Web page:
Are Smartphones Killing Conversation?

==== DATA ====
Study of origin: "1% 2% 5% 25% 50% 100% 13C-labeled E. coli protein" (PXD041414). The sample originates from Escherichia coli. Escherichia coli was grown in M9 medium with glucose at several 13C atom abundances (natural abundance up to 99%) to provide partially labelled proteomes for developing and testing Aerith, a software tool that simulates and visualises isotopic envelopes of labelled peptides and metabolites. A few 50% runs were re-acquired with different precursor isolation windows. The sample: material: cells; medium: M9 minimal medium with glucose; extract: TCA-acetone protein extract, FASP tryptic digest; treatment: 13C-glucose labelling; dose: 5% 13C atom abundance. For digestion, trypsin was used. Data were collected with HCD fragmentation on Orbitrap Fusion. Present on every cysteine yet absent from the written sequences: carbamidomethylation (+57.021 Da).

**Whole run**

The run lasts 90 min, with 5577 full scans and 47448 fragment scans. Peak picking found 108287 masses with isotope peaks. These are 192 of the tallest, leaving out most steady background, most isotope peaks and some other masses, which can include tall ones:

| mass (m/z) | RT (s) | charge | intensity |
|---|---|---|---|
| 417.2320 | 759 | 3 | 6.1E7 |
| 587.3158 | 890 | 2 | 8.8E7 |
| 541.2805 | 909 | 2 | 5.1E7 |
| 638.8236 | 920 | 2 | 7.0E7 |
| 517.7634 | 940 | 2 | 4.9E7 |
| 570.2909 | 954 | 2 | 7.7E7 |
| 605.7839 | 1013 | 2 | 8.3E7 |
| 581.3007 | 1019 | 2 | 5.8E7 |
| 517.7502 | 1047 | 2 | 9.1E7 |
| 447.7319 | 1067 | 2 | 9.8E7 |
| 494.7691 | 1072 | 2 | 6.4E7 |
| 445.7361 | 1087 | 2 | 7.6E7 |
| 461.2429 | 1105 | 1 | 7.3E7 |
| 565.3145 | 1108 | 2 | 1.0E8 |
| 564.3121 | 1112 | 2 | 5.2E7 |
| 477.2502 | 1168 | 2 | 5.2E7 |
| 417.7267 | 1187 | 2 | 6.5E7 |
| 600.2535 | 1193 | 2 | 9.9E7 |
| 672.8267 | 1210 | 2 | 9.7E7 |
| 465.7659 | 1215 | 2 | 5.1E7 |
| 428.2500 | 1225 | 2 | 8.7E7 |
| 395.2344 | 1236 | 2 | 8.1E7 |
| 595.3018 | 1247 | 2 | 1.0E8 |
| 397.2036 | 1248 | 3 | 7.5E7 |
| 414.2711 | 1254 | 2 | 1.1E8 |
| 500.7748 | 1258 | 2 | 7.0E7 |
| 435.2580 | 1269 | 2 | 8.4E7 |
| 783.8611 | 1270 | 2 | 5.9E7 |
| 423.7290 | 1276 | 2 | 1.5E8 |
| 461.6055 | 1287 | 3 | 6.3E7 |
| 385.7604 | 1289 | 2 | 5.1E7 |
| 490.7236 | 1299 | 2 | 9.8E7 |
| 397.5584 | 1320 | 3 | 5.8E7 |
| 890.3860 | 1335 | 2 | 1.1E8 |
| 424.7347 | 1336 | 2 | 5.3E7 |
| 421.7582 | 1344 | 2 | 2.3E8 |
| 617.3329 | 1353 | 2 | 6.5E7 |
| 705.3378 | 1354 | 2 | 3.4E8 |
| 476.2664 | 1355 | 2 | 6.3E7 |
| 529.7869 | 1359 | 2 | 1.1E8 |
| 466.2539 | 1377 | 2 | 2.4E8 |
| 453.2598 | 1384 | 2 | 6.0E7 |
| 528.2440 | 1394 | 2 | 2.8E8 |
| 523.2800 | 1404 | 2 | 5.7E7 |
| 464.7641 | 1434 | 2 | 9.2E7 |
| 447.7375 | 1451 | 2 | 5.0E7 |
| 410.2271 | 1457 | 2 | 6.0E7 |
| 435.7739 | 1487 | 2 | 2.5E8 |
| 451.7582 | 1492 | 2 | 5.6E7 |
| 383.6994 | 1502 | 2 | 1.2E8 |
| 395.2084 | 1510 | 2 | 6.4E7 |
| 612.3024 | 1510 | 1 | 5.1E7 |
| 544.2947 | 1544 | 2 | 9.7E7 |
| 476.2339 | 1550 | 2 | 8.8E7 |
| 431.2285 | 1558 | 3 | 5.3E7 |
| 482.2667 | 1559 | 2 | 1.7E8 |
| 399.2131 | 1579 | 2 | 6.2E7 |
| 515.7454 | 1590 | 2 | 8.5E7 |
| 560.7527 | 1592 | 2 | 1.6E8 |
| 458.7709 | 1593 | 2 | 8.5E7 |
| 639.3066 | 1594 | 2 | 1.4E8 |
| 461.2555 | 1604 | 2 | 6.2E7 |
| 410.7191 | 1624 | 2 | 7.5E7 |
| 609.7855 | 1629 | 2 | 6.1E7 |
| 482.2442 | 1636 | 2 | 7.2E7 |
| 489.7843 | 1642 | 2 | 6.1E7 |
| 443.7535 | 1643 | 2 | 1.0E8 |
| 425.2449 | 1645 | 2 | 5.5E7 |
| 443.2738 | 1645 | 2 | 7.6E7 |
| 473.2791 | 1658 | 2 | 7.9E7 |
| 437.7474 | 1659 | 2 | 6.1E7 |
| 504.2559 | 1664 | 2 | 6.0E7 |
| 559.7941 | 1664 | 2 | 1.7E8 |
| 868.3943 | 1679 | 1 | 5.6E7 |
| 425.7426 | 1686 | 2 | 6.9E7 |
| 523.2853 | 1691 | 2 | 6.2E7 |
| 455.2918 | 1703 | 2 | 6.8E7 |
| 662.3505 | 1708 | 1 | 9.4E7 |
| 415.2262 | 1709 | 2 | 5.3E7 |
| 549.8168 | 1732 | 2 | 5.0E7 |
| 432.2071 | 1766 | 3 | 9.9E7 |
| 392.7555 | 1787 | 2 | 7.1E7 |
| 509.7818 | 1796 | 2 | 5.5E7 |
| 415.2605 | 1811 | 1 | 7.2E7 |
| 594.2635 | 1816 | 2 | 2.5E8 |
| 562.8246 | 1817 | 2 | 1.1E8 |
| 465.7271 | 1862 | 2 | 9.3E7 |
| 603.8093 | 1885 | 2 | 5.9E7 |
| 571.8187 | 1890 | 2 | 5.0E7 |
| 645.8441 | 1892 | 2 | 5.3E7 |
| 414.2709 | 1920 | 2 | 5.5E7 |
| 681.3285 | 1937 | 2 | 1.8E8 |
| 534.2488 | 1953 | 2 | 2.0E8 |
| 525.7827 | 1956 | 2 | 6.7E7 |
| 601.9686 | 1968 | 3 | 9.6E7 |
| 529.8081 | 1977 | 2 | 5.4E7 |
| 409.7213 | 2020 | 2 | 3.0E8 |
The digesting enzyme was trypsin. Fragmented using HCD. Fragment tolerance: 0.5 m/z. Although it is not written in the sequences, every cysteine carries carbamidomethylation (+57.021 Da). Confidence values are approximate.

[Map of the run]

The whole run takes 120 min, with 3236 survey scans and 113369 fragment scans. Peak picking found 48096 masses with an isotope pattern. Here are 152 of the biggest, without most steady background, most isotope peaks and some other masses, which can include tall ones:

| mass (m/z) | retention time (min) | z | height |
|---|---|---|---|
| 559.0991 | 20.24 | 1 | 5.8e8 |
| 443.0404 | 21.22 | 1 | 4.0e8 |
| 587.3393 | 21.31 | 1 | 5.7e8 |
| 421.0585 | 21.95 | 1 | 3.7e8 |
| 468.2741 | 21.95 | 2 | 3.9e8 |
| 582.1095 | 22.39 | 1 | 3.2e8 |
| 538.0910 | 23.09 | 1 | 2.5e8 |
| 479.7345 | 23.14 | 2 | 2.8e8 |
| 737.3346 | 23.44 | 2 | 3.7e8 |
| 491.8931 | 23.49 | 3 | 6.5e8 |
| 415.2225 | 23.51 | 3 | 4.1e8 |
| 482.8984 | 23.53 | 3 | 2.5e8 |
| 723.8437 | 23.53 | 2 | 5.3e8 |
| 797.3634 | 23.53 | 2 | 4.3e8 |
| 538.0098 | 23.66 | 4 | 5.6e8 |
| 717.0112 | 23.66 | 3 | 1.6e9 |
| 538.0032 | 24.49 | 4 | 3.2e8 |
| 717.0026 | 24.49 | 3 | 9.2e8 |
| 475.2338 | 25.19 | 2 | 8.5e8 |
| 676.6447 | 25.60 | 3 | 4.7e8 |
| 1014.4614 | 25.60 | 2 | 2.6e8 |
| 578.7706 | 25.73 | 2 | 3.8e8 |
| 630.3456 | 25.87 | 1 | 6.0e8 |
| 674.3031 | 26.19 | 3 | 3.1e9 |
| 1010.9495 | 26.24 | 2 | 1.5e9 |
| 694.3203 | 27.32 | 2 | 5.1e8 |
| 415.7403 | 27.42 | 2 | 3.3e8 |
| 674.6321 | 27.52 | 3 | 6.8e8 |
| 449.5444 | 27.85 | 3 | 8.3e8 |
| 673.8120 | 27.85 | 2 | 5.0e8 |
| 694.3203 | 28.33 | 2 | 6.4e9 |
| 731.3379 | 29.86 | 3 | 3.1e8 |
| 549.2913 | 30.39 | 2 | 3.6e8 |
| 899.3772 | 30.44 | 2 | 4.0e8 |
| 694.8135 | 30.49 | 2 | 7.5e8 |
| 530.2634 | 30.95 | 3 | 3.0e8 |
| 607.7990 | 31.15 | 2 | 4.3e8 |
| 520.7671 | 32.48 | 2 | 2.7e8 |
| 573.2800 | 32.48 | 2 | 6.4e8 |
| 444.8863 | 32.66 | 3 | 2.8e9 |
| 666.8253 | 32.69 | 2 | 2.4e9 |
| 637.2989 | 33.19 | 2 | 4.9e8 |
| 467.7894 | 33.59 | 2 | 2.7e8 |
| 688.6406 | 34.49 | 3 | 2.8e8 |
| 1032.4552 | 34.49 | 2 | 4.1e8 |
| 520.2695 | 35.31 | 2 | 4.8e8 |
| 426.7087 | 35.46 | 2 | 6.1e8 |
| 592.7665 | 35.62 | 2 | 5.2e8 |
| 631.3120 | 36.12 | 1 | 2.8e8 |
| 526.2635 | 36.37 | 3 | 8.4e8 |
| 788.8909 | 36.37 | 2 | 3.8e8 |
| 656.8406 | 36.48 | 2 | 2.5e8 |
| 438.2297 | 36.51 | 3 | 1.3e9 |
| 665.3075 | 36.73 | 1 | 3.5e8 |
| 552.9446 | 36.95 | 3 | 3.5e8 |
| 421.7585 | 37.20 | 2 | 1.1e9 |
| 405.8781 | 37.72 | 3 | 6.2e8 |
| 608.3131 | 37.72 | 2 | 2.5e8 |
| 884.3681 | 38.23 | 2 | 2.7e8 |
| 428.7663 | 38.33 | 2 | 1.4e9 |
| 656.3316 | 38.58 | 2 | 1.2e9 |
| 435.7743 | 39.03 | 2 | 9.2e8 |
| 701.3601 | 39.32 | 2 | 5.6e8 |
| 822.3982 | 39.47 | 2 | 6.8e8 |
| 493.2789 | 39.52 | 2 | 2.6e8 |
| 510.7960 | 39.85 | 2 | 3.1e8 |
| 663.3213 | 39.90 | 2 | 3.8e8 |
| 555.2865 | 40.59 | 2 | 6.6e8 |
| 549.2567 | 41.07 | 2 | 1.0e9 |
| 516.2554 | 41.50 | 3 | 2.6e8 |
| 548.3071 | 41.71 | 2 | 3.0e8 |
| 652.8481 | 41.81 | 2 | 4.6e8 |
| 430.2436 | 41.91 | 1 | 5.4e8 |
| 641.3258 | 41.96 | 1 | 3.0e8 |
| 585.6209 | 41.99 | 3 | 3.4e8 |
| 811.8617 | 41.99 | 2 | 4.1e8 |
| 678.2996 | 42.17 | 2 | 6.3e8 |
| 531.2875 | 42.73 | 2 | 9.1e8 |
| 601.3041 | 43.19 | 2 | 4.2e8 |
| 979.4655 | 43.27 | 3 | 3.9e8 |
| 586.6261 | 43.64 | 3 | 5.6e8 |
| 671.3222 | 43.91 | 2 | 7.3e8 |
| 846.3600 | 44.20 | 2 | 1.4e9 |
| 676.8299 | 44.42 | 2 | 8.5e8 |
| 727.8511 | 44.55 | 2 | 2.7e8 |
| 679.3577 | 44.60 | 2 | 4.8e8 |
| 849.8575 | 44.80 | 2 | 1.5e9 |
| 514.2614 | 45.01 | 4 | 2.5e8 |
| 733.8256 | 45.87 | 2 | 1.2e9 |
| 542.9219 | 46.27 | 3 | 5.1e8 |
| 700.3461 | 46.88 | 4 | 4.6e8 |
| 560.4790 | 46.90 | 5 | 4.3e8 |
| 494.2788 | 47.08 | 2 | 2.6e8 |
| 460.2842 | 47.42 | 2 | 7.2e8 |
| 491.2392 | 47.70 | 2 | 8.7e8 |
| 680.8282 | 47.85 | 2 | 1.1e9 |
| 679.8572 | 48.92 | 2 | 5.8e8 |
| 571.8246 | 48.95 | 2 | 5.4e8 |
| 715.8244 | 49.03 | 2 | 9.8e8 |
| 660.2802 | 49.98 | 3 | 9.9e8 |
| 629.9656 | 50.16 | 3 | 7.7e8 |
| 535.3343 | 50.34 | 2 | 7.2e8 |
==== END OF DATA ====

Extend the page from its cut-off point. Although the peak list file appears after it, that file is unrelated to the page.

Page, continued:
In 1876, Alexander Graham Bell invented the telephone and forever changed the way that people communicate. Since then, the phone has grown smaller, smarter and more versatile. From the huge box on the wall to a small rectangle that fits into your pocket, phones are more prevalent and accessible and useful than ever. But, despite the fact that more than 90% of Americans have cell phones, communication seems to be lagging more than ever. I recently stumbled across a couple of studies, most of which were published last year, that indicate that the mere presence of a cell phone can actually decrease the quality of conversation between two people. In the study, those who engaged in conversation with their phones on the table or in their hands felt less connected and invested in the conversation and conversation partner, as opposed to people who kept the devices in their pockets throughout the conversation. Personally, I can’t remember the last time that I had a conversation with someone under 40 who didn’t, at some point during our chat, pull out or glance at their smartphone. I admit I’m even guilty of it on occasion. Depending on who you talk to, cell phone use (which rarely actually includes, ya know, talking) is, at best, a distraction and means of escape from others and at worst a full-on addiction. But even that is controversial, and no one seems to be able to agree on exactly how smartphones are changing conversations. The one thing we are sure about is that smartphones are definitely changing the way people communicate. But, is that a bad thing? Cell phone etiquette is constantly changing and seems to be different for each generation. Many younger people I have spoken with see nothing wrong with sending a quick text mid-conversation. Some other generations tend to consider even having a phone out during face-to-face conversation extremely rude and evidence of cell phone addiction. Personally, I know plenty of people who can’t seem to focus on what’s going on around them simply because of their smartphones, so I find myself firmly falling in the second category. So tell me, what do you think? Are phones killing conversation, or helping people communicate better? Share your thoughts with me in the comments!]]>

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